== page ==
Ranking the World: Grading States as a Tool of Global Governance (Hardback)
  • Ranking the World: Grading States as a Tool of Global Governance (Hardback)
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Ranking the World: Grading States as a Tool of Global Governance (Hardback)

(editor), (editor)
£69.99
Hardback 256 Pages / Published: 30/04/2015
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Over the last decade, international rankings have emerged as a critical tool used by international actors engaged in global governance. State practices and performance are now judged by a number of high-profile indices, including assessments of their levels of corruption, quality of democracy, creditworthiness, media freedom, and business environment. However, these rankings always carry value judgments, methodological choices, and implicit political agendas. This volume expertly addresses the important analytical, normative, and policy issues associated with the contemporary practice of 'grading states'. The chapters explore how rankings affect our perceptions of state performance, how states react to being ranked, why some rankings exert more global influence than others, and how states have come to strategize and respond to these public judgments. The book also critically examines how treating state rankings like popular consumer choice indices may actually lead policymakers to internalize questionable normative assumptions and lead to poorer, not improved, public policy outcomes.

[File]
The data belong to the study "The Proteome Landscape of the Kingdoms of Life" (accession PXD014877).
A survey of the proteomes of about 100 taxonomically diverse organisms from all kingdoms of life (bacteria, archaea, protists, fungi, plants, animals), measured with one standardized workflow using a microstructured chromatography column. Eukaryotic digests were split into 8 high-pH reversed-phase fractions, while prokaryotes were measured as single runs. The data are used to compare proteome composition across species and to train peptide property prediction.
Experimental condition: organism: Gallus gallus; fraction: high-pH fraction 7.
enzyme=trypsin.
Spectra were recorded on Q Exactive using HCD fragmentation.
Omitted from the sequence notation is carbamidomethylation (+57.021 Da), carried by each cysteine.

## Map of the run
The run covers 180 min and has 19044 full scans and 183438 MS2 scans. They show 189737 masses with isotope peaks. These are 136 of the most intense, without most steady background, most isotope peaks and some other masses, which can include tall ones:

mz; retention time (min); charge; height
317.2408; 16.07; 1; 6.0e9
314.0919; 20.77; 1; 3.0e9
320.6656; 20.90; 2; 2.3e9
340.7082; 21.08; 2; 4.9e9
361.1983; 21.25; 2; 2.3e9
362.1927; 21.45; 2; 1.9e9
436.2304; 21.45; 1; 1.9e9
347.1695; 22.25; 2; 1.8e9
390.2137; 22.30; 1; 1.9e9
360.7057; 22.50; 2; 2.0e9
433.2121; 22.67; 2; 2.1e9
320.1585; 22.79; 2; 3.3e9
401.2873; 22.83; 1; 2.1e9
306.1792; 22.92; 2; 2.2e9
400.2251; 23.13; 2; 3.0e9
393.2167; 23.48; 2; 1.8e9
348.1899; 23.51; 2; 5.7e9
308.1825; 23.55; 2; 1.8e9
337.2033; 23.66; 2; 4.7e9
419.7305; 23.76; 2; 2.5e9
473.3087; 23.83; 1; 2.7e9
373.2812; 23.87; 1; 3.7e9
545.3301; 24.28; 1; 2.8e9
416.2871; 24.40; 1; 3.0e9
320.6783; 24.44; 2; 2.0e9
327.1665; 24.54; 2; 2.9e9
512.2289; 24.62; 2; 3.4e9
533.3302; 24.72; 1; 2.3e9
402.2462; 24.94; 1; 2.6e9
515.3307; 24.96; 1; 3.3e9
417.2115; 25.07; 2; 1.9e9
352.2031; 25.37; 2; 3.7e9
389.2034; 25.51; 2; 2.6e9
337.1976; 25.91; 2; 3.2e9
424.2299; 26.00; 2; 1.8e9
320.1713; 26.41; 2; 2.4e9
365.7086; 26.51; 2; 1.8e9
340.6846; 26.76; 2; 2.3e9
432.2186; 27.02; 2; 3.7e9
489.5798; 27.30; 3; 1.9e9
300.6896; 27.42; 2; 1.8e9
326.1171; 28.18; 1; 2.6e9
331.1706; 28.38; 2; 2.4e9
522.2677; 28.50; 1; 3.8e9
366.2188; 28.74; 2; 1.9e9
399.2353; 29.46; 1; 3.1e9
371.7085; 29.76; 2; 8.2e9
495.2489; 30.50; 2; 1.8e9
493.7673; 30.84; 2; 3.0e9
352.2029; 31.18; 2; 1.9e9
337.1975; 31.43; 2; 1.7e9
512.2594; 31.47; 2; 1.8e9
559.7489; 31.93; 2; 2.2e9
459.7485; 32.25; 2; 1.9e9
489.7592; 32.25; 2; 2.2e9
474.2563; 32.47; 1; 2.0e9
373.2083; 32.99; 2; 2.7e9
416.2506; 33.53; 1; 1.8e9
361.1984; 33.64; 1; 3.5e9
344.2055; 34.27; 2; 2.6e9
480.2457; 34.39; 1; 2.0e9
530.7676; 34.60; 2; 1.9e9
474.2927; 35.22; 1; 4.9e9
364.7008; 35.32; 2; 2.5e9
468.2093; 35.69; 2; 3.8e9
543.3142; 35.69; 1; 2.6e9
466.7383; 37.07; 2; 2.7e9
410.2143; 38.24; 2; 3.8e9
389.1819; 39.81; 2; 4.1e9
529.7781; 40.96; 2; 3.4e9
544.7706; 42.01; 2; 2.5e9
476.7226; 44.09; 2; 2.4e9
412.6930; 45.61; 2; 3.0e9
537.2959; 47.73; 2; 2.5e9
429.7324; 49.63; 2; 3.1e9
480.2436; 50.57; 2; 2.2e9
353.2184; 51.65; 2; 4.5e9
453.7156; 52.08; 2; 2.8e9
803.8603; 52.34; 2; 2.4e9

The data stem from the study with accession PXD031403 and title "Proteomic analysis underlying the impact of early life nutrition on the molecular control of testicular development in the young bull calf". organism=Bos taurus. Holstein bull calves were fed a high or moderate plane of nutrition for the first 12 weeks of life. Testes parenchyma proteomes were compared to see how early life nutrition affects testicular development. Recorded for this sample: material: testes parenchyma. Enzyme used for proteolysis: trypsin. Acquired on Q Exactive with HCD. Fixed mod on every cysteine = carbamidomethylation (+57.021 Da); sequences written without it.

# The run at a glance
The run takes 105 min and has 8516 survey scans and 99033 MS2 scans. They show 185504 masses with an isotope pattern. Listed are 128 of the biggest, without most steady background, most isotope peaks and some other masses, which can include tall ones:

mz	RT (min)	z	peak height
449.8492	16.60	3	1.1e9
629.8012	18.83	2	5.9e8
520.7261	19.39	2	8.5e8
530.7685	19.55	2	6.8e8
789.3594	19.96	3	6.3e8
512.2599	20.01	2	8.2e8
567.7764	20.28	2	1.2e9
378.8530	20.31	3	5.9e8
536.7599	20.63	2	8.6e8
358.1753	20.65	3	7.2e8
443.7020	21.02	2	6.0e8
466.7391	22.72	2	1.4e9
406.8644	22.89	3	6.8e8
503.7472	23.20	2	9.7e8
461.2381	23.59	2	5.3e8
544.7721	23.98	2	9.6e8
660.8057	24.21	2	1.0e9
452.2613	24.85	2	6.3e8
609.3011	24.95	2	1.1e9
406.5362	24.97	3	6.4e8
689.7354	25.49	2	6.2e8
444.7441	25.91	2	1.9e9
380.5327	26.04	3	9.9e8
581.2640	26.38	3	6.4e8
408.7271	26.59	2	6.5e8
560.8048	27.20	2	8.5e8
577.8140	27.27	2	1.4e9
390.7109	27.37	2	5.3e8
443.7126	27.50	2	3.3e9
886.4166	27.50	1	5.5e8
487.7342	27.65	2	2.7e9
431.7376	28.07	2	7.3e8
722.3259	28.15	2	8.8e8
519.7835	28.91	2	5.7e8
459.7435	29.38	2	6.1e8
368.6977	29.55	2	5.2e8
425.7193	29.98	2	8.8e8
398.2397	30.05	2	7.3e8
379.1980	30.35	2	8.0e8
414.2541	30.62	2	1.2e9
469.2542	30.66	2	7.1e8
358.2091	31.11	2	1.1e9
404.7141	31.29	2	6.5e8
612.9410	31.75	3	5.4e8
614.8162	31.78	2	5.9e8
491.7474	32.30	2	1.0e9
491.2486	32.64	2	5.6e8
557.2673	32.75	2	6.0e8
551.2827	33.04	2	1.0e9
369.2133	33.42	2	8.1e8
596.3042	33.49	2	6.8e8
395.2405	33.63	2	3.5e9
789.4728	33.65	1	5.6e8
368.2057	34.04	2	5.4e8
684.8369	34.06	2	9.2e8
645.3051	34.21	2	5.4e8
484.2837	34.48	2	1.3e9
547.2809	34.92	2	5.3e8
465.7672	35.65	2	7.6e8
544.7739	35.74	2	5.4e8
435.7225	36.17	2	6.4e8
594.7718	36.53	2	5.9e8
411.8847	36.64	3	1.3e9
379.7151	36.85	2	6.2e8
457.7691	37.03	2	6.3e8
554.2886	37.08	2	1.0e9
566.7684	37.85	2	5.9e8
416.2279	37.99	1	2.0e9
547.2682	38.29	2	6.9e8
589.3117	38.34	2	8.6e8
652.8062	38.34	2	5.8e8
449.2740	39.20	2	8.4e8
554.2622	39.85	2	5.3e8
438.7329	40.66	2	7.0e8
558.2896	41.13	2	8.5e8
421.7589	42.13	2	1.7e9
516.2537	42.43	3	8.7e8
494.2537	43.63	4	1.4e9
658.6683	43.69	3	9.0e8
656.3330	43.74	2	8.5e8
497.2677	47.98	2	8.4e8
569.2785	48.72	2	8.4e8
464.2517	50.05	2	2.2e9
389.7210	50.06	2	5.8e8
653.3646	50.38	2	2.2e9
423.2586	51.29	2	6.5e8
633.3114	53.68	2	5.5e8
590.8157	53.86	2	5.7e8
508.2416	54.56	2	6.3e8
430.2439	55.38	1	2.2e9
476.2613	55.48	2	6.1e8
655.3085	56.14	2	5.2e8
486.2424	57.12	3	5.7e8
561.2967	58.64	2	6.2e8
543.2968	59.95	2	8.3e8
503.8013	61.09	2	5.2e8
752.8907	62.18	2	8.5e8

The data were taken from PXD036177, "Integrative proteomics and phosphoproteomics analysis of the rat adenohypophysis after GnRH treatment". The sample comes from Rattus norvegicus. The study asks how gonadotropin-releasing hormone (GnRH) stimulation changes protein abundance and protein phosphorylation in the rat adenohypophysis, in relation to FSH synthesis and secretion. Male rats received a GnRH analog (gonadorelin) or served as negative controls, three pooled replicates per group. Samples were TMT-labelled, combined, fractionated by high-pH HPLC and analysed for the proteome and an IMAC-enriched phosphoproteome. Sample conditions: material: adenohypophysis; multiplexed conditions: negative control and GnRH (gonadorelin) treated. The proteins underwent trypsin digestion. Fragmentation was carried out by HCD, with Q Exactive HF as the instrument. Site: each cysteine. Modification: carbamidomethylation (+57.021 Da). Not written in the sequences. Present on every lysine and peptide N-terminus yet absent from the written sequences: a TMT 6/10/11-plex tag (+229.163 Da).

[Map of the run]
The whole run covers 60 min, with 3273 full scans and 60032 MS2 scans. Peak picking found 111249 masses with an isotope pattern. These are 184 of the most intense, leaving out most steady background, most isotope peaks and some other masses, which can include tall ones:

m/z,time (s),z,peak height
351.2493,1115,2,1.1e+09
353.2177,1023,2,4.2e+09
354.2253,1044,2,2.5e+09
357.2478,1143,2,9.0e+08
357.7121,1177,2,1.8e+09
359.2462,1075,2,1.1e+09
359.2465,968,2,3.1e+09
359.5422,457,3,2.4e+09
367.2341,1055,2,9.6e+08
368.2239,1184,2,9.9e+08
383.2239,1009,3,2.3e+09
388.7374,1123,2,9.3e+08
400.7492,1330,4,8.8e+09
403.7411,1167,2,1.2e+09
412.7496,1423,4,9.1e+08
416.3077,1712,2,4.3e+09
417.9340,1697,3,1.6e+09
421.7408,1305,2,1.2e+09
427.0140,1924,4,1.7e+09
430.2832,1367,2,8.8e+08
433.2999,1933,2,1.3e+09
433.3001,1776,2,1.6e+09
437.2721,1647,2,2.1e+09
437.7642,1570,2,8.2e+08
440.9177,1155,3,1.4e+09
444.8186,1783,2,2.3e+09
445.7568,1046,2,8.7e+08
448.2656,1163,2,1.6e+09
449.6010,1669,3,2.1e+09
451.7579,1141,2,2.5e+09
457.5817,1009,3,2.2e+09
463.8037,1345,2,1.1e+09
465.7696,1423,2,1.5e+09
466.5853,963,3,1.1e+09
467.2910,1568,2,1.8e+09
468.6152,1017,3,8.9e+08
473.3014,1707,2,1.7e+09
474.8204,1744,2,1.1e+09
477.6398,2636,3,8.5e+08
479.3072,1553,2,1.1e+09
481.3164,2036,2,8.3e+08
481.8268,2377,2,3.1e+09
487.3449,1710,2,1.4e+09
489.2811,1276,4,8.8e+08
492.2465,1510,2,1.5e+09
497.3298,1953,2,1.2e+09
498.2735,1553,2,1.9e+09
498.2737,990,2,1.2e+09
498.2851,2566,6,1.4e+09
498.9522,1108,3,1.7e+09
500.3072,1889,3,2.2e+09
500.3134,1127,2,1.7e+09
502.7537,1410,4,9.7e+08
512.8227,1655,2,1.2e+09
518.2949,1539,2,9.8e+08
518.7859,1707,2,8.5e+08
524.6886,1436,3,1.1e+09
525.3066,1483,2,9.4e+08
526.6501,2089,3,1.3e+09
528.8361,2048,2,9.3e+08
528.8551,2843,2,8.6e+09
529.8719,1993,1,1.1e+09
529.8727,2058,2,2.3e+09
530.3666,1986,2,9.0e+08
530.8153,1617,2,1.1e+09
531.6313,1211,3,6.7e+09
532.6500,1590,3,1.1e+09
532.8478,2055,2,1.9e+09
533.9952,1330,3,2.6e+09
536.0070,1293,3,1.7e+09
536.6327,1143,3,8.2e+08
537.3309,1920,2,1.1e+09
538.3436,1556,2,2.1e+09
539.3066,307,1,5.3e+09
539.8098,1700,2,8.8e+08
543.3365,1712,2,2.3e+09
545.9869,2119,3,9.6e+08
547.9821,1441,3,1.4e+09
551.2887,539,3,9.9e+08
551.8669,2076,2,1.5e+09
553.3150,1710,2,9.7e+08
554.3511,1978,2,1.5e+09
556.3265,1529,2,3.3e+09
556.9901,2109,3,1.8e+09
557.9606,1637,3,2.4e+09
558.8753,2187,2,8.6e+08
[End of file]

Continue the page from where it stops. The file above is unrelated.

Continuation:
Publisher: Cambridge University Press
ISBN: 9781107098138
Number of pages: 256
Weight: 510 g
Dimensions: 236 x 158 x 20 mm


MEDIA REVIEWS
'Ranking the World is a truly unique contribution - the 'top ranked' book of its kind since I cannot think of another quite like it. It is a must read for anyone interested in the increasingly important politics of rankings in international relations.' Peter Andreas, John Hay Professor of Political Science and International Studies, Brown University, Rhode Island
'Since the 1970s, ratings and rankings have become an ever-present feature of life in most developed and transitional societies. These ubiquitous measures reflect the 'powerful allure of the technocratic model of policy evaluation and performance accountability', write the editors of this outstanding collection of chapters unearthing the dark underbelly of ratings politics. Covering democracy, state failure, corruption, press freedom and investment, the various authors argue forcefully that, despite their methodological flaws, systematic biases and susceptibility to manipulation, ratings and rankings now cause political and economic change as much as reflect it. The use of simplistic numerical grades as substitutes for informed debate about policy priorities and effectiveness, outlined in this highly original and important book, should concern us all.' Stephen Hopgood, School of Oriental and African Studies, University of London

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